In addition, Matt Bean, our intern from last summer, will soon be coming on full time to support our investment research efforts. Matt recently completed his MBA at Texas Christian University, and we know his well-honed skillset and passion for investing will make him a valuable member of the team. We look forward to his arrival later this spring.
These three great additions bring us to a total of six team members, all a part of our ongoing efforts to further build a team-based, full service firm for our current and future clients. We believe that now, more than ever, we can strive to further enhance the client experience and be a more valuable partner to you. If you wish to learn more about our efforts, please do not hesitate to get in touch. As always, we thank you for your continued support and trust, and wish you all the best for 2015.
Legal Information and Disclosures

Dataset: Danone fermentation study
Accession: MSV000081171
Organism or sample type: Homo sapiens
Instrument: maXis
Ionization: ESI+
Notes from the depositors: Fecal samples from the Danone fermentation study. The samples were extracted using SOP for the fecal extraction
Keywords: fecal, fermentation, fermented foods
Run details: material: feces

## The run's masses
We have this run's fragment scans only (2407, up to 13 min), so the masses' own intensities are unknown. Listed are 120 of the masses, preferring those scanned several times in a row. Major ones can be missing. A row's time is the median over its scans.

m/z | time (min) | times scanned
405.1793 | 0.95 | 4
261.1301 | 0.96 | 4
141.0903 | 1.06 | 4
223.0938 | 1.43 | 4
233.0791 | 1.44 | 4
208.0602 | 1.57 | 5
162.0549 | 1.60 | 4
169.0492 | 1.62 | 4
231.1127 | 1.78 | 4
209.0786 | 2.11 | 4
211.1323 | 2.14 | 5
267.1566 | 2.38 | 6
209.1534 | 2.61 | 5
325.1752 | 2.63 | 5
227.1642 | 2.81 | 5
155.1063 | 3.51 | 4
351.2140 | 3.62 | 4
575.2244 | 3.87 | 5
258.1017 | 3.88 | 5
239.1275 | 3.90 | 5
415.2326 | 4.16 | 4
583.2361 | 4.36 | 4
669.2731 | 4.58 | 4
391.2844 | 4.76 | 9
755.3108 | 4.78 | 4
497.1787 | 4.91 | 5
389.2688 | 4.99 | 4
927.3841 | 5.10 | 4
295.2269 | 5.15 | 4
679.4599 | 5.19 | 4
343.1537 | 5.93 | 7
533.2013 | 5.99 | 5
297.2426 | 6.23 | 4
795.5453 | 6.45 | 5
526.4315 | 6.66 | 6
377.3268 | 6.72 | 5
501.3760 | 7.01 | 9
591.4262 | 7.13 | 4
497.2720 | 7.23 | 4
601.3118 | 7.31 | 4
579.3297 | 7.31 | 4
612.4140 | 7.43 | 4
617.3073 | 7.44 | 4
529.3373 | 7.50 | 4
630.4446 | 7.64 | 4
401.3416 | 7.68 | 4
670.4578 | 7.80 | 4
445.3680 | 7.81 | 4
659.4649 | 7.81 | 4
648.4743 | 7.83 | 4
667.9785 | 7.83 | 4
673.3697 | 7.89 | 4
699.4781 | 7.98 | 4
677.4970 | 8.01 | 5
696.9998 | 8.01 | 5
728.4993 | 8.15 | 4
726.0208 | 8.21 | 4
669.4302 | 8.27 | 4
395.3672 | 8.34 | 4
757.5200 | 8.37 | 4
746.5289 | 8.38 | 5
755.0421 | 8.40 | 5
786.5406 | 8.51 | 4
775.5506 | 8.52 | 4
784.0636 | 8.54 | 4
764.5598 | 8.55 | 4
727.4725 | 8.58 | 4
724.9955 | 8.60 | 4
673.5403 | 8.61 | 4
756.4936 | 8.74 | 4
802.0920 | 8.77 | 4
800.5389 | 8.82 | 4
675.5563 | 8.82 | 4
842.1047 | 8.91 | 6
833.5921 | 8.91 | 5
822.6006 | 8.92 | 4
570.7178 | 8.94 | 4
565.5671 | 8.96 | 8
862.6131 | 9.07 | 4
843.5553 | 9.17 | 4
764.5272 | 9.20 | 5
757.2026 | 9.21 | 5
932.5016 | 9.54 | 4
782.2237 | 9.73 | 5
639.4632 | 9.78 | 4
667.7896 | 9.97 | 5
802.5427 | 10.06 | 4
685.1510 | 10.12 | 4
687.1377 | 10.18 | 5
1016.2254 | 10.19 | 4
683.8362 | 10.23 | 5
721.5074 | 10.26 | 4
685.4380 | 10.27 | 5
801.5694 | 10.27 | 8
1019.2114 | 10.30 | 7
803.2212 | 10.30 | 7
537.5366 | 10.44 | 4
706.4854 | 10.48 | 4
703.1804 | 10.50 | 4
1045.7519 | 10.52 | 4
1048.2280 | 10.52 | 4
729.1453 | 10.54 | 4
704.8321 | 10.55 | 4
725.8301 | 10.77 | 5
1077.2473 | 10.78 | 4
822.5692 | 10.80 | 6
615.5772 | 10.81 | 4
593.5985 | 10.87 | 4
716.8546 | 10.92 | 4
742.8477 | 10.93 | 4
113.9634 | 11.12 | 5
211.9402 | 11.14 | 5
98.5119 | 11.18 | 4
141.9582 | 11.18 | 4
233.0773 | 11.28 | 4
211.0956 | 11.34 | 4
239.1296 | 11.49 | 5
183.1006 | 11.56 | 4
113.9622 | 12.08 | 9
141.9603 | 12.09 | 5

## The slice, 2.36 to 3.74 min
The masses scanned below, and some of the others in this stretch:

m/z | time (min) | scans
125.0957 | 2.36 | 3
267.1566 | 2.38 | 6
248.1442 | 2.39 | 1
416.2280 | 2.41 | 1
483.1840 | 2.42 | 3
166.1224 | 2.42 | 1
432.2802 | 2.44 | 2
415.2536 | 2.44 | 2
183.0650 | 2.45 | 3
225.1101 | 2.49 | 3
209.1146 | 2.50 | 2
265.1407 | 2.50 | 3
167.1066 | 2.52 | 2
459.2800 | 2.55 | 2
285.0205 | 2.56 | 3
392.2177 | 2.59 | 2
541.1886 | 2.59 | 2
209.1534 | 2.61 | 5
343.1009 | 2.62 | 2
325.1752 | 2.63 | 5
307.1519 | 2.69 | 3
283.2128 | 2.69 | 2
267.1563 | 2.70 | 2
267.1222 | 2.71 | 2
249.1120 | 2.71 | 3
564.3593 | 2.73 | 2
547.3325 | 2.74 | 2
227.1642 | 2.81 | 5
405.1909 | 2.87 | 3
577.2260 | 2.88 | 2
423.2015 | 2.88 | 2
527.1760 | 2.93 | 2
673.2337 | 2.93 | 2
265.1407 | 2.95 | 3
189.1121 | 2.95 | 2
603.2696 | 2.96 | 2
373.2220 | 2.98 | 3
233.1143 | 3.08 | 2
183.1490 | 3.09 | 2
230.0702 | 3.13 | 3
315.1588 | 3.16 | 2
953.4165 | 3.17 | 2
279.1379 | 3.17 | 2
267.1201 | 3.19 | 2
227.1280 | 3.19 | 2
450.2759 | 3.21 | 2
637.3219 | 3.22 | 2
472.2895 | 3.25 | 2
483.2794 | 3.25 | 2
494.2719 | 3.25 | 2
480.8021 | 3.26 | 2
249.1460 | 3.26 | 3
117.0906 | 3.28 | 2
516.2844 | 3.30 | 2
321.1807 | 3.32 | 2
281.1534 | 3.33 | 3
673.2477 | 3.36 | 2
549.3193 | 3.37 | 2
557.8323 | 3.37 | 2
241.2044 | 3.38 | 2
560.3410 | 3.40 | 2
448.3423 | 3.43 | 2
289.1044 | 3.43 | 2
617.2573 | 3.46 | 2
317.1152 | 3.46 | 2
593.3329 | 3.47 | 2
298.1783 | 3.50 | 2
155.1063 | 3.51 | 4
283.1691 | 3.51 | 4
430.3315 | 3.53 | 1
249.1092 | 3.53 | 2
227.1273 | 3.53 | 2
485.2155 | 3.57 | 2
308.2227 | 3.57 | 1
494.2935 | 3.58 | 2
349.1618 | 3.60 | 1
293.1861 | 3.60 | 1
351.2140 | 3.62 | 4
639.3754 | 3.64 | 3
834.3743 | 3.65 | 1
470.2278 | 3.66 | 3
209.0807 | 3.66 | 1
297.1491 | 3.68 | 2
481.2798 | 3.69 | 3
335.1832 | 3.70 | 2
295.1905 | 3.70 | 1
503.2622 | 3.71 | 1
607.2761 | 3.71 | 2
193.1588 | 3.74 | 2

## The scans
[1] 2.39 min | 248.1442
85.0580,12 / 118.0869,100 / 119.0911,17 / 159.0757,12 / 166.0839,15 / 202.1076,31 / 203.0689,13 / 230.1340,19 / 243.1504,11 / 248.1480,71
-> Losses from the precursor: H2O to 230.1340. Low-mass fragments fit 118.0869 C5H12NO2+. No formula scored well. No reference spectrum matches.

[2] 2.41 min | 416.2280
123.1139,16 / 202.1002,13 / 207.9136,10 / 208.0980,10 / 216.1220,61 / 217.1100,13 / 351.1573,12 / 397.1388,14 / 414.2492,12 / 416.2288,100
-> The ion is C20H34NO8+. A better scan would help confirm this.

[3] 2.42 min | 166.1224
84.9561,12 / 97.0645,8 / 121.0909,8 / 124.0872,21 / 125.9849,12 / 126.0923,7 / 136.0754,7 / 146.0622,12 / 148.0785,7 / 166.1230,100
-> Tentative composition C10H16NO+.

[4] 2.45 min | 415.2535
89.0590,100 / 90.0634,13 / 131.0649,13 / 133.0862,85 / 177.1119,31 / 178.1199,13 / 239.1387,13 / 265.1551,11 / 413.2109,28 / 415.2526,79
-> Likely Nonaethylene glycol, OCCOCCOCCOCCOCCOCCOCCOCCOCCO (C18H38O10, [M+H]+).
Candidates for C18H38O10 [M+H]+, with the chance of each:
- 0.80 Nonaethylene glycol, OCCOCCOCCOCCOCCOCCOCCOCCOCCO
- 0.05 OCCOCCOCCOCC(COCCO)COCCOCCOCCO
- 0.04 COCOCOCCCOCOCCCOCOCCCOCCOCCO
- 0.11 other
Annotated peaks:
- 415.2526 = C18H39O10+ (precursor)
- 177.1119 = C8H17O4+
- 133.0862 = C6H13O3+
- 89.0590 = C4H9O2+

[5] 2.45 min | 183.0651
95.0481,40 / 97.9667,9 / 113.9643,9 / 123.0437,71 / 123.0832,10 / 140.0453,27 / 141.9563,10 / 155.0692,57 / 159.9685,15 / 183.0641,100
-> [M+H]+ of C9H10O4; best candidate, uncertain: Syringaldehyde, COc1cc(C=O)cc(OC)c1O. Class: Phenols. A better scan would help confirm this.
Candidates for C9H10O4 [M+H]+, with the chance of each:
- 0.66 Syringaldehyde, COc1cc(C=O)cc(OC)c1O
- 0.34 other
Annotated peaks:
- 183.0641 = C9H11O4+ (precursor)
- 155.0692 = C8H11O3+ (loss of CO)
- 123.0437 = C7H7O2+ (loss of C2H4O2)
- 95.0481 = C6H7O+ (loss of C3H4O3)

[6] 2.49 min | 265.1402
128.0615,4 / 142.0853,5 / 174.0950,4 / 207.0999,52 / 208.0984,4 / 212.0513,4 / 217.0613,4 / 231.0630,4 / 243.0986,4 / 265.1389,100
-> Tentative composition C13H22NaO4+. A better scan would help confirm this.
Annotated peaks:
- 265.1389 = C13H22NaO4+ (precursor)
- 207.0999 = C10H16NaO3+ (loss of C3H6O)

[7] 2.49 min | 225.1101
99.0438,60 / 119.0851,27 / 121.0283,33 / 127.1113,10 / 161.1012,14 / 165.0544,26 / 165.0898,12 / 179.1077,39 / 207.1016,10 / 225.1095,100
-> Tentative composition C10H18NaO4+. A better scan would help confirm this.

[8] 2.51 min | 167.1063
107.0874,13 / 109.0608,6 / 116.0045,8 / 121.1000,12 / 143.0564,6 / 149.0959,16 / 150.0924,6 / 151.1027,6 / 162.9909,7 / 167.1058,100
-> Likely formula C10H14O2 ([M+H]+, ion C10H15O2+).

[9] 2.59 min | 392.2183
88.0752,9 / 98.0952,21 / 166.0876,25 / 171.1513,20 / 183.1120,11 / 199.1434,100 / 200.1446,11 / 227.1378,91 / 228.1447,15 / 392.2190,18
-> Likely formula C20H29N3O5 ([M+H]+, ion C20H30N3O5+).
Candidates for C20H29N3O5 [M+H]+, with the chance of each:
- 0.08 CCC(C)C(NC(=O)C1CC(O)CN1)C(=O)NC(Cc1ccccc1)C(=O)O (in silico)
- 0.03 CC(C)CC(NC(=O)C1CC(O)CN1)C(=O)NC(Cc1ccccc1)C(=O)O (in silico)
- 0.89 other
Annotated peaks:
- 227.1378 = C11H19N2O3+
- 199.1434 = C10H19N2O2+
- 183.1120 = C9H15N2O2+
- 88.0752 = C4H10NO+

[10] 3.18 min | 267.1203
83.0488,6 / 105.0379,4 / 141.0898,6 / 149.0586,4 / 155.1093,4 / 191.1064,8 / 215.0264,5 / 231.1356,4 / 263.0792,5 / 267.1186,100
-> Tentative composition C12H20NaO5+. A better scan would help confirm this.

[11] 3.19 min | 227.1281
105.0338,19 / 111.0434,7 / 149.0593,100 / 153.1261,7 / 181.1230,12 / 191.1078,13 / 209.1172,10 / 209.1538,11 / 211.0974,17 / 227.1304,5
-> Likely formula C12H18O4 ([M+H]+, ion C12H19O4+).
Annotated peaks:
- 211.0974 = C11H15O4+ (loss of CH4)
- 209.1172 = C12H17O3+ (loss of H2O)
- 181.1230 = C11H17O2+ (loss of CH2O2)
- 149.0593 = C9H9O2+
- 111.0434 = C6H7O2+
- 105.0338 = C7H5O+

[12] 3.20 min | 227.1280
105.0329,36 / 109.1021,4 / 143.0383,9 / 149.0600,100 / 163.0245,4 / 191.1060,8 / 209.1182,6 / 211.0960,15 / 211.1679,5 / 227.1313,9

This memorandum expresses the views of the authors as of the date indicated and such views are subject to change without notice. Drum Hill Capital, LLC (“Drum Hill Capital”) has no duty or obligation to update the information contained herein. Further, Drum Hill Capital makes no representation, and it should not be assumed, that past investment performance is an indication of future results. Moreover, wherever there is the potential for profit there is also the possibility of loss. This memorandum is being made available for educational purposes only and should not be used for any other purpose. The information contained herein does not constitute and should not be construed as an offering of advisory services or an offer to sell or solicitation to buy any securities or related financial instruments in any jurisdiction. Certain information contained herein concerning economic trends and performance is based on or derived from information provided by independent third-party sources. Drum Hill Capital believes that the sources from which such information has been obtained are reliable; however, it cannot guarantee the accuracy of such information and has not independently verified the accuracy or completeness of such information or the assumptions on which such information is based. This memorandum, including the information contained herein, may not be copied, reproduced, republished, or posted in whole or in part, in any form without the prior written consent of Drum Hill Capital, LLC.